• Compound feed volume: up 4.2% to 7.0mT, mainly due to acquisitions;
  • Gross profit: up 5.6% to €443.4m, of which 2.3% from acquisitions (predominantly in H2) and 3.6% like-for-like growth (stronger in H1);
  • Underlying EBITDA: down 1.3% to €100.1m (down 1.0% at constant currencies) despite positive contributions from acquisitions;
  • Underlying earnings per share: flat versus prior year;
  • Dividend proposal: €0.283 per ordinary share and a special dividend of €0.017 per share. Total dividend therefore €0.30 per ordinary share, equal to 2017;
  • Working capital: increase by €7.m, due to acquisitions (+€30.4m) and like-for-like improvement (-€23.3m).  

Market trends in 2018

ForFarmers reported that average milk prices on the Continent were lower in 2018 than in 2017, although the five-year average is still at an acceptable level.

Average milk prices in the UK were 2% higher than the year before.

Prices for pigs (finishers) were on average 12% lower than in 2017, it noted. The decline was most pronounced in Belgium, where pig prices dropped by 20% in the fourth quarter of 2018 as a result of import restrictions imposed by Asian countries following the outbreak of African swine fever (ASF) among wild boars, it said. Average prices for piglets were substantially lower (YoY) in the first three quarters of 2018 but recovered in the fourth quarter as the gap between supply and demand narrowed. This was due to fewer piglets being born in the exceptionally hot summer.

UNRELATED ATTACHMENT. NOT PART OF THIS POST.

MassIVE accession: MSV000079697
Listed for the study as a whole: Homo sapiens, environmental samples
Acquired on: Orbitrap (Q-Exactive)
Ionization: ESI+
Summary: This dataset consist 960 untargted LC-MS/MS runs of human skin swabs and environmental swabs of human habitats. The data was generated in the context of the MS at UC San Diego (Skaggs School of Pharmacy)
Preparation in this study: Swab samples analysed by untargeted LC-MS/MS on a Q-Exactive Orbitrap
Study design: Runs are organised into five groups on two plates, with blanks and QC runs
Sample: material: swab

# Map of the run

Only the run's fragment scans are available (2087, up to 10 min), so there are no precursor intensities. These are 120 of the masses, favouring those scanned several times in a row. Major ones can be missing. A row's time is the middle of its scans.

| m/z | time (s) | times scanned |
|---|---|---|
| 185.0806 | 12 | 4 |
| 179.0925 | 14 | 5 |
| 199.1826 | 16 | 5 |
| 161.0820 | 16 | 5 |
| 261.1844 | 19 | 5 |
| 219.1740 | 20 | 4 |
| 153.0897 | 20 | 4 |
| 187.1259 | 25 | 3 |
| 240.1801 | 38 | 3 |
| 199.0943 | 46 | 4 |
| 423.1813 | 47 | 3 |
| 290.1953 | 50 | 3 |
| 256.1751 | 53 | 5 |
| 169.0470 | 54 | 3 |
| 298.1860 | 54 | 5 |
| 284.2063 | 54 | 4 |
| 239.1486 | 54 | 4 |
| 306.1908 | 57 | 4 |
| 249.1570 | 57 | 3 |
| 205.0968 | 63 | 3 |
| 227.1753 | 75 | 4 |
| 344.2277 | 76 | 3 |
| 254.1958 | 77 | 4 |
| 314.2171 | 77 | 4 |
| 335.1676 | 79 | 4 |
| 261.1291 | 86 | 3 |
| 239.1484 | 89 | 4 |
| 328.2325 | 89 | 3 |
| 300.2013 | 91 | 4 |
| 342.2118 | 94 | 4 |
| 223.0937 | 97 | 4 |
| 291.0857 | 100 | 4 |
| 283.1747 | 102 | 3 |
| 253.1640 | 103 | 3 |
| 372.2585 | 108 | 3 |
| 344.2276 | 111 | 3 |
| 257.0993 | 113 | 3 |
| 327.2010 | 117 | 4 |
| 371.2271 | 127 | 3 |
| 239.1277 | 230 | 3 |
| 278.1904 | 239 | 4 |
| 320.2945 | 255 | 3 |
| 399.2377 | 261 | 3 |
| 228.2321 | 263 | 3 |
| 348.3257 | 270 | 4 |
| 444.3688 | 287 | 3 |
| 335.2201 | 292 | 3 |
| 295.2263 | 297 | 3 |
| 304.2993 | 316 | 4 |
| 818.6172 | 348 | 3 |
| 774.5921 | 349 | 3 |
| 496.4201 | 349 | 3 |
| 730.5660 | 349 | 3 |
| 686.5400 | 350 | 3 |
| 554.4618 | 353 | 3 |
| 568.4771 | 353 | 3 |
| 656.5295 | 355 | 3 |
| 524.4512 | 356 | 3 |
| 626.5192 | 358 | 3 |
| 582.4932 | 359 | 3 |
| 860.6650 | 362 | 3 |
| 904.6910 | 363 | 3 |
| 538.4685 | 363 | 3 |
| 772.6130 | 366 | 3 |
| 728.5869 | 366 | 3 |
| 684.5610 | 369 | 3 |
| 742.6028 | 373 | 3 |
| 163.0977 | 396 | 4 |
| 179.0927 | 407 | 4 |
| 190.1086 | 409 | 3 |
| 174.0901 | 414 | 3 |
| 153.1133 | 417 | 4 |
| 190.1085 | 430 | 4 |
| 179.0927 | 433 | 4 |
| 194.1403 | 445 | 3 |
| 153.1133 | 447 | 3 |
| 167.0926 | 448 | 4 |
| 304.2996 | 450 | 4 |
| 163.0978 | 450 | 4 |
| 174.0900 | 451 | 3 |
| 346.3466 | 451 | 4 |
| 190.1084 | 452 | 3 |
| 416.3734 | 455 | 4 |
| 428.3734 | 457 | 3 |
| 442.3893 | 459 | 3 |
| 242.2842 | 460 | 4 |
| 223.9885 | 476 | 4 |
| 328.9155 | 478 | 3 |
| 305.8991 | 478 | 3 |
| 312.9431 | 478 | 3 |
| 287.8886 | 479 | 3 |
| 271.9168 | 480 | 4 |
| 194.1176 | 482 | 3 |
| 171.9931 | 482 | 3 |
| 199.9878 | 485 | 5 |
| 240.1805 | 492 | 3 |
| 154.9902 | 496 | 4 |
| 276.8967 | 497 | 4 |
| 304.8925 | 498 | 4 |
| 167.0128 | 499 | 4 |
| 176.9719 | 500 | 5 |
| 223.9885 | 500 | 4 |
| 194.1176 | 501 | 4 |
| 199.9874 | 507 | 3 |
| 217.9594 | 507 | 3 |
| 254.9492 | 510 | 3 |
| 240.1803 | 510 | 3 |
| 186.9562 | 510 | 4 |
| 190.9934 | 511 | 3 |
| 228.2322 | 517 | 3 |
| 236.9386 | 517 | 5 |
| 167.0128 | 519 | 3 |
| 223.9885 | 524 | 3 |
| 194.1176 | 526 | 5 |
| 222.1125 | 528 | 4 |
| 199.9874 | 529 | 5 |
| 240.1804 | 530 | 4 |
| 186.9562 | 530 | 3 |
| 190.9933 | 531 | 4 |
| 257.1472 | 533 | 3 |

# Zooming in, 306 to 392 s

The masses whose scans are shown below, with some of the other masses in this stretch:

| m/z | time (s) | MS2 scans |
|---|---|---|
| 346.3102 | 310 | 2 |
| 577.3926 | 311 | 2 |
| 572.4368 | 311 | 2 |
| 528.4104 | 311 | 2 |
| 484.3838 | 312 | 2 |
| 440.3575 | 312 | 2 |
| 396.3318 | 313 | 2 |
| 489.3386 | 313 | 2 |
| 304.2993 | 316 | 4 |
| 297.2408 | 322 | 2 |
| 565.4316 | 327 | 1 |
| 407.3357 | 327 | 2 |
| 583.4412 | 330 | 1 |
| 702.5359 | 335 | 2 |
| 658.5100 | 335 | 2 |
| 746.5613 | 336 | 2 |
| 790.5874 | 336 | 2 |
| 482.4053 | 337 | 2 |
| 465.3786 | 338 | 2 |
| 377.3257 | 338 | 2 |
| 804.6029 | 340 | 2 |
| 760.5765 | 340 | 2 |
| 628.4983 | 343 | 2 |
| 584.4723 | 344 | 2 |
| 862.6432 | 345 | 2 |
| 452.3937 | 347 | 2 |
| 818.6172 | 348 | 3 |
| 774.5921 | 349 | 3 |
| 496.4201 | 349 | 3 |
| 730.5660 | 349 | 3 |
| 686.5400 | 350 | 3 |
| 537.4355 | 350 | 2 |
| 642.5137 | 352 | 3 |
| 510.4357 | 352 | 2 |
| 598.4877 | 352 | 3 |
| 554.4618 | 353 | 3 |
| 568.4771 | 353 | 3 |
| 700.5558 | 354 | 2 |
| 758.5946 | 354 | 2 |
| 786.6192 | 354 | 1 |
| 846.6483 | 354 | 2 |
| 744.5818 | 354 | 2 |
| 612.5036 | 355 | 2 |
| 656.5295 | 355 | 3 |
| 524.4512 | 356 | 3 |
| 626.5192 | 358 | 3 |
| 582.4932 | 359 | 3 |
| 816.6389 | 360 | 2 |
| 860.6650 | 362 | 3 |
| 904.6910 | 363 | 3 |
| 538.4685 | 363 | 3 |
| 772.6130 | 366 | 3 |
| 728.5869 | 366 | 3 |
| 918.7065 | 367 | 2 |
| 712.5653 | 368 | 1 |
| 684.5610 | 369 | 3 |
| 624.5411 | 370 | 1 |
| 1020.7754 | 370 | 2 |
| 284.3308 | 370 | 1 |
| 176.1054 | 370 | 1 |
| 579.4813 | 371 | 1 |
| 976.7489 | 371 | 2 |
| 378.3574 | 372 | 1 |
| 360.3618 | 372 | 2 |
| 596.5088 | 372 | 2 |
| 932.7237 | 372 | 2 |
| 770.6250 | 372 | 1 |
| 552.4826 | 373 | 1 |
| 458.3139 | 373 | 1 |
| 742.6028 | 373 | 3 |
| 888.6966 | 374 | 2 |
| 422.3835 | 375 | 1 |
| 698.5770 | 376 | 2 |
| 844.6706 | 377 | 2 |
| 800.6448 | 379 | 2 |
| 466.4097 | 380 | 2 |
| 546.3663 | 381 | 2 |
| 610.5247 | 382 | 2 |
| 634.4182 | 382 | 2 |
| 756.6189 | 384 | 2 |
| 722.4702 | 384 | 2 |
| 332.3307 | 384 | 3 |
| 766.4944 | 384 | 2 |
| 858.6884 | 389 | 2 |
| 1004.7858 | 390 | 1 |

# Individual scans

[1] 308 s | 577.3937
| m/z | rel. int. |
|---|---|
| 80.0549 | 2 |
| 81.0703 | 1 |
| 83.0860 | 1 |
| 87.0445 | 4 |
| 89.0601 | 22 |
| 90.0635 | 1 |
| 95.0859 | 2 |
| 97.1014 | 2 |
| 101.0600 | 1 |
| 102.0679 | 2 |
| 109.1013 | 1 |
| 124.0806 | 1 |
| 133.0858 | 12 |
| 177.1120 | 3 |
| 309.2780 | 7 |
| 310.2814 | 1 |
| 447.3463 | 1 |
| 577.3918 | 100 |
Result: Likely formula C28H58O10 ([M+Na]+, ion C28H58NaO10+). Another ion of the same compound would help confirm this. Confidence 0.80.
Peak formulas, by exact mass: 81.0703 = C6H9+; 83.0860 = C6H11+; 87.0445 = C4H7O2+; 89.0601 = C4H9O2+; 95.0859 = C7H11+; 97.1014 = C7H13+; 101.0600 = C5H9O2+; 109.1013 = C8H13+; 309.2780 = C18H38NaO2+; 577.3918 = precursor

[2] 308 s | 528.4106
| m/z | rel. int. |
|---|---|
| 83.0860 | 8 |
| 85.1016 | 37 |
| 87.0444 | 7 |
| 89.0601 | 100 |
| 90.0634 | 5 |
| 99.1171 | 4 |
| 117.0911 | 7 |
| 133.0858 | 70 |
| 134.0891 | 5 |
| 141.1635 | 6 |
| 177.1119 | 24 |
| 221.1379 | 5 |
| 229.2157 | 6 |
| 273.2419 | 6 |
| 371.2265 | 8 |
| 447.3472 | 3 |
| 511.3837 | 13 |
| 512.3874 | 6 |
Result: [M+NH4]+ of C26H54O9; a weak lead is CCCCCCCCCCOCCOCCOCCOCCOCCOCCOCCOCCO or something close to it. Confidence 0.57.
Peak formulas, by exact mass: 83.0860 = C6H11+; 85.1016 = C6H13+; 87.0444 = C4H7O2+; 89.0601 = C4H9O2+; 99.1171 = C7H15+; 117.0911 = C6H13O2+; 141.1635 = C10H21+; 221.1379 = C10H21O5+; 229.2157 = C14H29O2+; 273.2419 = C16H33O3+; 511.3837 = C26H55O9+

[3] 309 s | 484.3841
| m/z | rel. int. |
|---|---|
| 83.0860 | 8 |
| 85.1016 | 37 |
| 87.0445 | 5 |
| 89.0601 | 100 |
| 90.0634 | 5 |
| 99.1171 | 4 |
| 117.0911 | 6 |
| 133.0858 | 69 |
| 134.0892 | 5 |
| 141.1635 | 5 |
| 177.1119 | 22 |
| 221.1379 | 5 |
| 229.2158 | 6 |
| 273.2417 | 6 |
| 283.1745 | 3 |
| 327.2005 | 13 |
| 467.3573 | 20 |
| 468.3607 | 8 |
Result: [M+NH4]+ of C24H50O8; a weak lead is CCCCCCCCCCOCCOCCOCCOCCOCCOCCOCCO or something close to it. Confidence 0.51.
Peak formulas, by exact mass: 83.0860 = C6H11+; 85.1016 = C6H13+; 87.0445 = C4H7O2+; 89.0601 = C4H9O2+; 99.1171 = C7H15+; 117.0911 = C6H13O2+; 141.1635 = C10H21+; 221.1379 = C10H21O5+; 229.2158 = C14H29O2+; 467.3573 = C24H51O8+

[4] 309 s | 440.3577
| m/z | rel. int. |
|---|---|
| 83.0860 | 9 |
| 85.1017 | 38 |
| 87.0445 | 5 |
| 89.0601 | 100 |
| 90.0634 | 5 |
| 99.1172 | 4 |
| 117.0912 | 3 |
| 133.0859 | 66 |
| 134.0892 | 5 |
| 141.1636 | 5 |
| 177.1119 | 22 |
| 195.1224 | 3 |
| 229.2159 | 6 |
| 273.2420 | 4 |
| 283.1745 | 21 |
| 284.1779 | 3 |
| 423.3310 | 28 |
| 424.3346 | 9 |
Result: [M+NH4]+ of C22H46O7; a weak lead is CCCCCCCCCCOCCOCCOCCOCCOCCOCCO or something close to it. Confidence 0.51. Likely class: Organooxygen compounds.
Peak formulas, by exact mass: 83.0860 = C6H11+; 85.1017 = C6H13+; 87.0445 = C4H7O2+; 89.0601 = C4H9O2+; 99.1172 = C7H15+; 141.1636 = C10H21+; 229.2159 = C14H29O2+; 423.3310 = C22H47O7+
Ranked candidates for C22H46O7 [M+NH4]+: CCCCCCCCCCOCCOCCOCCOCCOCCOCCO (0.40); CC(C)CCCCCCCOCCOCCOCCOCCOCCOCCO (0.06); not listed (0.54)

Up to Q4 2018, ForFarmers said broiler producers benefited from slightly higher average prices for their animals than in 2017, mainly on the back of stronger export demand. At the end of 2018 prices declined, however. Prices of broilers and turkeys in Poland fluctuated more than in previous years, particularly in the second half of 2018. As a result, farmers did not always immediately restock with young animals at the end of each breeding cycle.

Average egg prices declined in 2018 compared to the very high levels seen during 2017, when there was a shortage of eggs due to the fipronil case in a few European countries.

Market outlook

Global demand for animal protein continues to increase on the back of a growing world population and increasing prosperity, said ForFarmers.